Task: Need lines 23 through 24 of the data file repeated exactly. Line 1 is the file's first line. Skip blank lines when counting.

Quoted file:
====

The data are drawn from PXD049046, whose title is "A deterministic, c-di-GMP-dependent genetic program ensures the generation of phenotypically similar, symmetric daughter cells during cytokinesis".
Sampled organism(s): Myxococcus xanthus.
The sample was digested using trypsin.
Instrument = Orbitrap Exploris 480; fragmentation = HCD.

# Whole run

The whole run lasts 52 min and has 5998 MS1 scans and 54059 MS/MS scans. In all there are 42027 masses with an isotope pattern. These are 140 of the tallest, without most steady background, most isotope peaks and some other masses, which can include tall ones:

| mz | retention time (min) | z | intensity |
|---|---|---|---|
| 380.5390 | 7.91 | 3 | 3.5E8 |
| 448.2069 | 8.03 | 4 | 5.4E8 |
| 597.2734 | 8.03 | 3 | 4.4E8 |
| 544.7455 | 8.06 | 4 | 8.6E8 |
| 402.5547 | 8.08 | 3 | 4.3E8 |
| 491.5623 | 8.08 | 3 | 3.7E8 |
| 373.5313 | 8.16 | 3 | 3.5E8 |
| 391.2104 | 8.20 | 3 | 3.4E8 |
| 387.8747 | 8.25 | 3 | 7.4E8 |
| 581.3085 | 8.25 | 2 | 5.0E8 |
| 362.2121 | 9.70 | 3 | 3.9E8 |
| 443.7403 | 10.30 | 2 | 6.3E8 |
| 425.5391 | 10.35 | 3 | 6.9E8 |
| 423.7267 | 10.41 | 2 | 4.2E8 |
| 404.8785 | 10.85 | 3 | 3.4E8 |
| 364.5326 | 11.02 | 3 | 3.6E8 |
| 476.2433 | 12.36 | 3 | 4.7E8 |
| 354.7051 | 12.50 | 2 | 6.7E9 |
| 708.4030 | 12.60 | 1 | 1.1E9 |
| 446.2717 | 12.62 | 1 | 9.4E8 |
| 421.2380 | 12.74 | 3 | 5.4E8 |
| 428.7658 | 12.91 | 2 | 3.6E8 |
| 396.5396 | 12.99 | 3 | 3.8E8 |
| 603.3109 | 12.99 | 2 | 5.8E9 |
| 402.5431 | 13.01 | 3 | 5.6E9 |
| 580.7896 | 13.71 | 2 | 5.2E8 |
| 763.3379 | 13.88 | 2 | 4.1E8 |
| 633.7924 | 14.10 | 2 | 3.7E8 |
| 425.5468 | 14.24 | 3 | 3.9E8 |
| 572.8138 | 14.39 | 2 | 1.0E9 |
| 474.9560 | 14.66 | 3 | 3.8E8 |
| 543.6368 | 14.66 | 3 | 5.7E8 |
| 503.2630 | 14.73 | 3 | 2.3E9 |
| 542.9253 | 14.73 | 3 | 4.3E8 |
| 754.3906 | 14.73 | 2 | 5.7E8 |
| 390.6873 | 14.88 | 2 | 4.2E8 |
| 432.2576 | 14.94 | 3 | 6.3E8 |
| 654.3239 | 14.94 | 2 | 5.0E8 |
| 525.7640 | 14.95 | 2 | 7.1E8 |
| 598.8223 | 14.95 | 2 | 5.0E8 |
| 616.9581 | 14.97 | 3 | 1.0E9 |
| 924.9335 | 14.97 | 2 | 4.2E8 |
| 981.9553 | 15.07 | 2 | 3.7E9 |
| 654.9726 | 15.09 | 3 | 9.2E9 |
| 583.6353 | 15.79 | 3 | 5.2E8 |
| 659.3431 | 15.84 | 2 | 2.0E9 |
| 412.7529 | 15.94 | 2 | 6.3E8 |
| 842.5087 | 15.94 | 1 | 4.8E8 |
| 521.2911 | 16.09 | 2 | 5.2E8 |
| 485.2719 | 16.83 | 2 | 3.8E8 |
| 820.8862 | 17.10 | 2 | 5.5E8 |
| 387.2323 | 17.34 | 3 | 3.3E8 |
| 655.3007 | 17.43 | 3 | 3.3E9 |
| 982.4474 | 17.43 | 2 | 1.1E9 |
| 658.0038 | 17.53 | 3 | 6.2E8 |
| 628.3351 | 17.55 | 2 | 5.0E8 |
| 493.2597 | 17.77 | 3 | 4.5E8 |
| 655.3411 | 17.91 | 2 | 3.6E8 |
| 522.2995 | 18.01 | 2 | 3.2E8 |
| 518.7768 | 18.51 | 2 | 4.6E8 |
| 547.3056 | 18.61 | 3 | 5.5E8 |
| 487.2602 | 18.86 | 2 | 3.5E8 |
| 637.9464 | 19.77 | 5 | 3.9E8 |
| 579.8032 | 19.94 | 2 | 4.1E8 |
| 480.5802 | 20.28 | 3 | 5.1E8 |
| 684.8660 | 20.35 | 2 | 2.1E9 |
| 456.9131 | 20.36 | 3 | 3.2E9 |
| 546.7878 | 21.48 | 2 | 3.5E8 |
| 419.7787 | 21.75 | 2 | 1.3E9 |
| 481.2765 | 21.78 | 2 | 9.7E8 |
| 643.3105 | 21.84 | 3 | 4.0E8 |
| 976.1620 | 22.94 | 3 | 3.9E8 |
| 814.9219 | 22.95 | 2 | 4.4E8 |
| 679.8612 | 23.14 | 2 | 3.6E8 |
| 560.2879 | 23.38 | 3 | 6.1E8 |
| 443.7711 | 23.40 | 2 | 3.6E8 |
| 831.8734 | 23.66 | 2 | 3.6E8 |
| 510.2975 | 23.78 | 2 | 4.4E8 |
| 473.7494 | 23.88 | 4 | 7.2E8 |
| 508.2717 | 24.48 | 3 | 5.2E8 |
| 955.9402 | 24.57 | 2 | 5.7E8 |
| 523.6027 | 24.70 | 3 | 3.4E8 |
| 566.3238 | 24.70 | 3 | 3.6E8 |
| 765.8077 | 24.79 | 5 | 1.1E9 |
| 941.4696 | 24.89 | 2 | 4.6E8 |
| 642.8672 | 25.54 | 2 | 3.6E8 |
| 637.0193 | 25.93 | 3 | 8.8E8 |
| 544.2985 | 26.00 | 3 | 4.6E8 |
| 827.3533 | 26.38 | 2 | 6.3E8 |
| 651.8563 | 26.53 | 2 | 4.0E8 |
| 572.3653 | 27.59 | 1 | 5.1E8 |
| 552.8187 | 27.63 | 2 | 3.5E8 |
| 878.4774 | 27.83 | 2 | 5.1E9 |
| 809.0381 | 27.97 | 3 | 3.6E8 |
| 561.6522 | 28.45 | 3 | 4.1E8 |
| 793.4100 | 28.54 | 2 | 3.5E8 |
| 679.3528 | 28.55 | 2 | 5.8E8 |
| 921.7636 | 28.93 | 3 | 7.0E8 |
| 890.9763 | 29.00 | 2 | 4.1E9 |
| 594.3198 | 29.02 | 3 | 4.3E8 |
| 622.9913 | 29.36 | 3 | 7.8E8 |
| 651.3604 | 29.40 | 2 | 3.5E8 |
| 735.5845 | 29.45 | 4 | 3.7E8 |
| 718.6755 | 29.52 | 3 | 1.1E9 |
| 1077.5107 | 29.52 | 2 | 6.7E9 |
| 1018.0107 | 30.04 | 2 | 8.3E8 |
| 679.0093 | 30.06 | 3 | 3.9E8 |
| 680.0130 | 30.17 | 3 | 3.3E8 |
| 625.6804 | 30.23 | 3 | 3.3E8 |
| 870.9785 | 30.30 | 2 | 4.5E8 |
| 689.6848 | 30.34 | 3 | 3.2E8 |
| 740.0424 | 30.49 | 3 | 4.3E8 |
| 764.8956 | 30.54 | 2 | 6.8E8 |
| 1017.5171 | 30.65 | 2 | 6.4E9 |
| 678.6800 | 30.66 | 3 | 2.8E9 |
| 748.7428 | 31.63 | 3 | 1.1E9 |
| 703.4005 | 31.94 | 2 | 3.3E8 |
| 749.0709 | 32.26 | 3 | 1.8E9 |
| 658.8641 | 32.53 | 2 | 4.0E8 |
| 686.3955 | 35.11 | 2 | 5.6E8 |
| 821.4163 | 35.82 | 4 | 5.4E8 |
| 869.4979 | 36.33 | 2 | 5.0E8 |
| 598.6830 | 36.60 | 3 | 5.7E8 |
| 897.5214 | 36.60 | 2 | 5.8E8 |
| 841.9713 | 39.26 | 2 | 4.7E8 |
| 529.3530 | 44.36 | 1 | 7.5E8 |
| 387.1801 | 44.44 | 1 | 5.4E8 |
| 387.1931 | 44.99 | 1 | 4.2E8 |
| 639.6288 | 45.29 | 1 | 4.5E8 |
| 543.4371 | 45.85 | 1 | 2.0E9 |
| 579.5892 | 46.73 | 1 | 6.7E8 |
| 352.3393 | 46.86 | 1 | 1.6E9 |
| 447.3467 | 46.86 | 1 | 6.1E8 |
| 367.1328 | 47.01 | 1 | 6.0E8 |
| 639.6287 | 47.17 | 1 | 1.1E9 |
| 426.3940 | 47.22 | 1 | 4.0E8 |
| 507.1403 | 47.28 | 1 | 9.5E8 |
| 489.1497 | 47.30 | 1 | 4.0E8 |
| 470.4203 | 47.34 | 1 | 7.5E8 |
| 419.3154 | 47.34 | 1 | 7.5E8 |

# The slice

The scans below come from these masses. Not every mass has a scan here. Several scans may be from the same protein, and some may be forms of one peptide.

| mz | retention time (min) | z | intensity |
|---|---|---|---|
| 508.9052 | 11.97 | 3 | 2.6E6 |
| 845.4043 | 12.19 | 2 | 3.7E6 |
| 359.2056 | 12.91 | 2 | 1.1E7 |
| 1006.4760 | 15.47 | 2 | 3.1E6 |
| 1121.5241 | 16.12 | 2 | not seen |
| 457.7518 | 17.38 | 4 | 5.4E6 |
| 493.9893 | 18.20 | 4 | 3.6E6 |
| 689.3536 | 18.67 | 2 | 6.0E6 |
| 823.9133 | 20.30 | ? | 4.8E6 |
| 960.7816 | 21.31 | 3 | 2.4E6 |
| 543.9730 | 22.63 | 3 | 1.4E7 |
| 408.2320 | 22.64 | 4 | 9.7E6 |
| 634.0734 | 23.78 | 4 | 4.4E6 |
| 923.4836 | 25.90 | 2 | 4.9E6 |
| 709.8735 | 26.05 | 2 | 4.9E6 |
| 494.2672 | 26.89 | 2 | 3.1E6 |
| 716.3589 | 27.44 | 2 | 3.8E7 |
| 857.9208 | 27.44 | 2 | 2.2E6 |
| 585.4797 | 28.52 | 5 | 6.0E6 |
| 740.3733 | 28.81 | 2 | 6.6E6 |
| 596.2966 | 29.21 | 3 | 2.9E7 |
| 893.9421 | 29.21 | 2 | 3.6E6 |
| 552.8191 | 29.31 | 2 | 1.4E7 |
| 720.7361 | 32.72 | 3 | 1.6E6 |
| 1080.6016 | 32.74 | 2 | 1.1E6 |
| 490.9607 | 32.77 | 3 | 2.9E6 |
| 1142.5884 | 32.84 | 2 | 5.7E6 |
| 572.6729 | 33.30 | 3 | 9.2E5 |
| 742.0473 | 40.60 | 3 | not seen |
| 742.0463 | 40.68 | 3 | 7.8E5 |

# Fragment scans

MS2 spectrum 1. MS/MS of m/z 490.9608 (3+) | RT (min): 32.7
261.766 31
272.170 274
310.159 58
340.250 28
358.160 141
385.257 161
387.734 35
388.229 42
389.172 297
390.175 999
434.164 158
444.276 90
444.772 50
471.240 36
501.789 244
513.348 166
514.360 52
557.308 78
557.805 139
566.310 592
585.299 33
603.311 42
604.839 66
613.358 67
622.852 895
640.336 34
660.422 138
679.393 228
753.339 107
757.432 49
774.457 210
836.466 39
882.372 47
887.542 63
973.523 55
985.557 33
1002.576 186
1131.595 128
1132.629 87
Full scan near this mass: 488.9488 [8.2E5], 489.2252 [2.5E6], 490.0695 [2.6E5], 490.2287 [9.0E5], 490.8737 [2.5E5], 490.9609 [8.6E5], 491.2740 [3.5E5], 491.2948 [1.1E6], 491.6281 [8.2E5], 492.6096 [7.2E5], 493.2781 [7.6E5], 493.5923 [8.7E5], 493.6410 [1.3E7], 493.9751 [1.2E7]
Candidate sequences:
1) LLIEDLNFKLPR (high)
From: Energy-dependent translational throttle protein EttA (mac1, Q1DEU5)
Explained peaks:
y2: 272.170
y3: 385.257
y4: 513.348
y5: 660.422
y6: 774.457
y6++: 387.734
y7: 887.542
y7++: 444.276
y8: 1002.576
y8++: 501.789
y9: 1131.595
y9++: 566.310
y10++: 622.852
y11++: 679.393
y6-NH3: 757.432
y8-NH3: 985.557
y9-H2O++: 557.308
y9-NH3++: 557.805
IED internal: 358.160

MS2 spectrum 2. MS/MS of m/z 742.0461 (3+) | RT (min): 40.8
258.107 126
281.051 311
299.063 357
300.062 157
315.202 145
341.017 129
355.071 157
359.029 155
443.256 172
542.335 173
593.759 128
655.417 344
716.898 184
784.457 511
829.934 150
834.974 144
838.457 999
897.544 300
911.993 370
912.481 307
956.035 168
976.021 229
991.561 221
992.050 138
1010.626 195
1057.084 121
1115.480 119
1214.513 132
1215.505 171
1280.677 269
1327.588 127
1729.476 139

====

| 404.8785 | 10.85 | 3 | 3.4E8 |
| 364.5326 | 11.02 | 3 | 3.6E8 |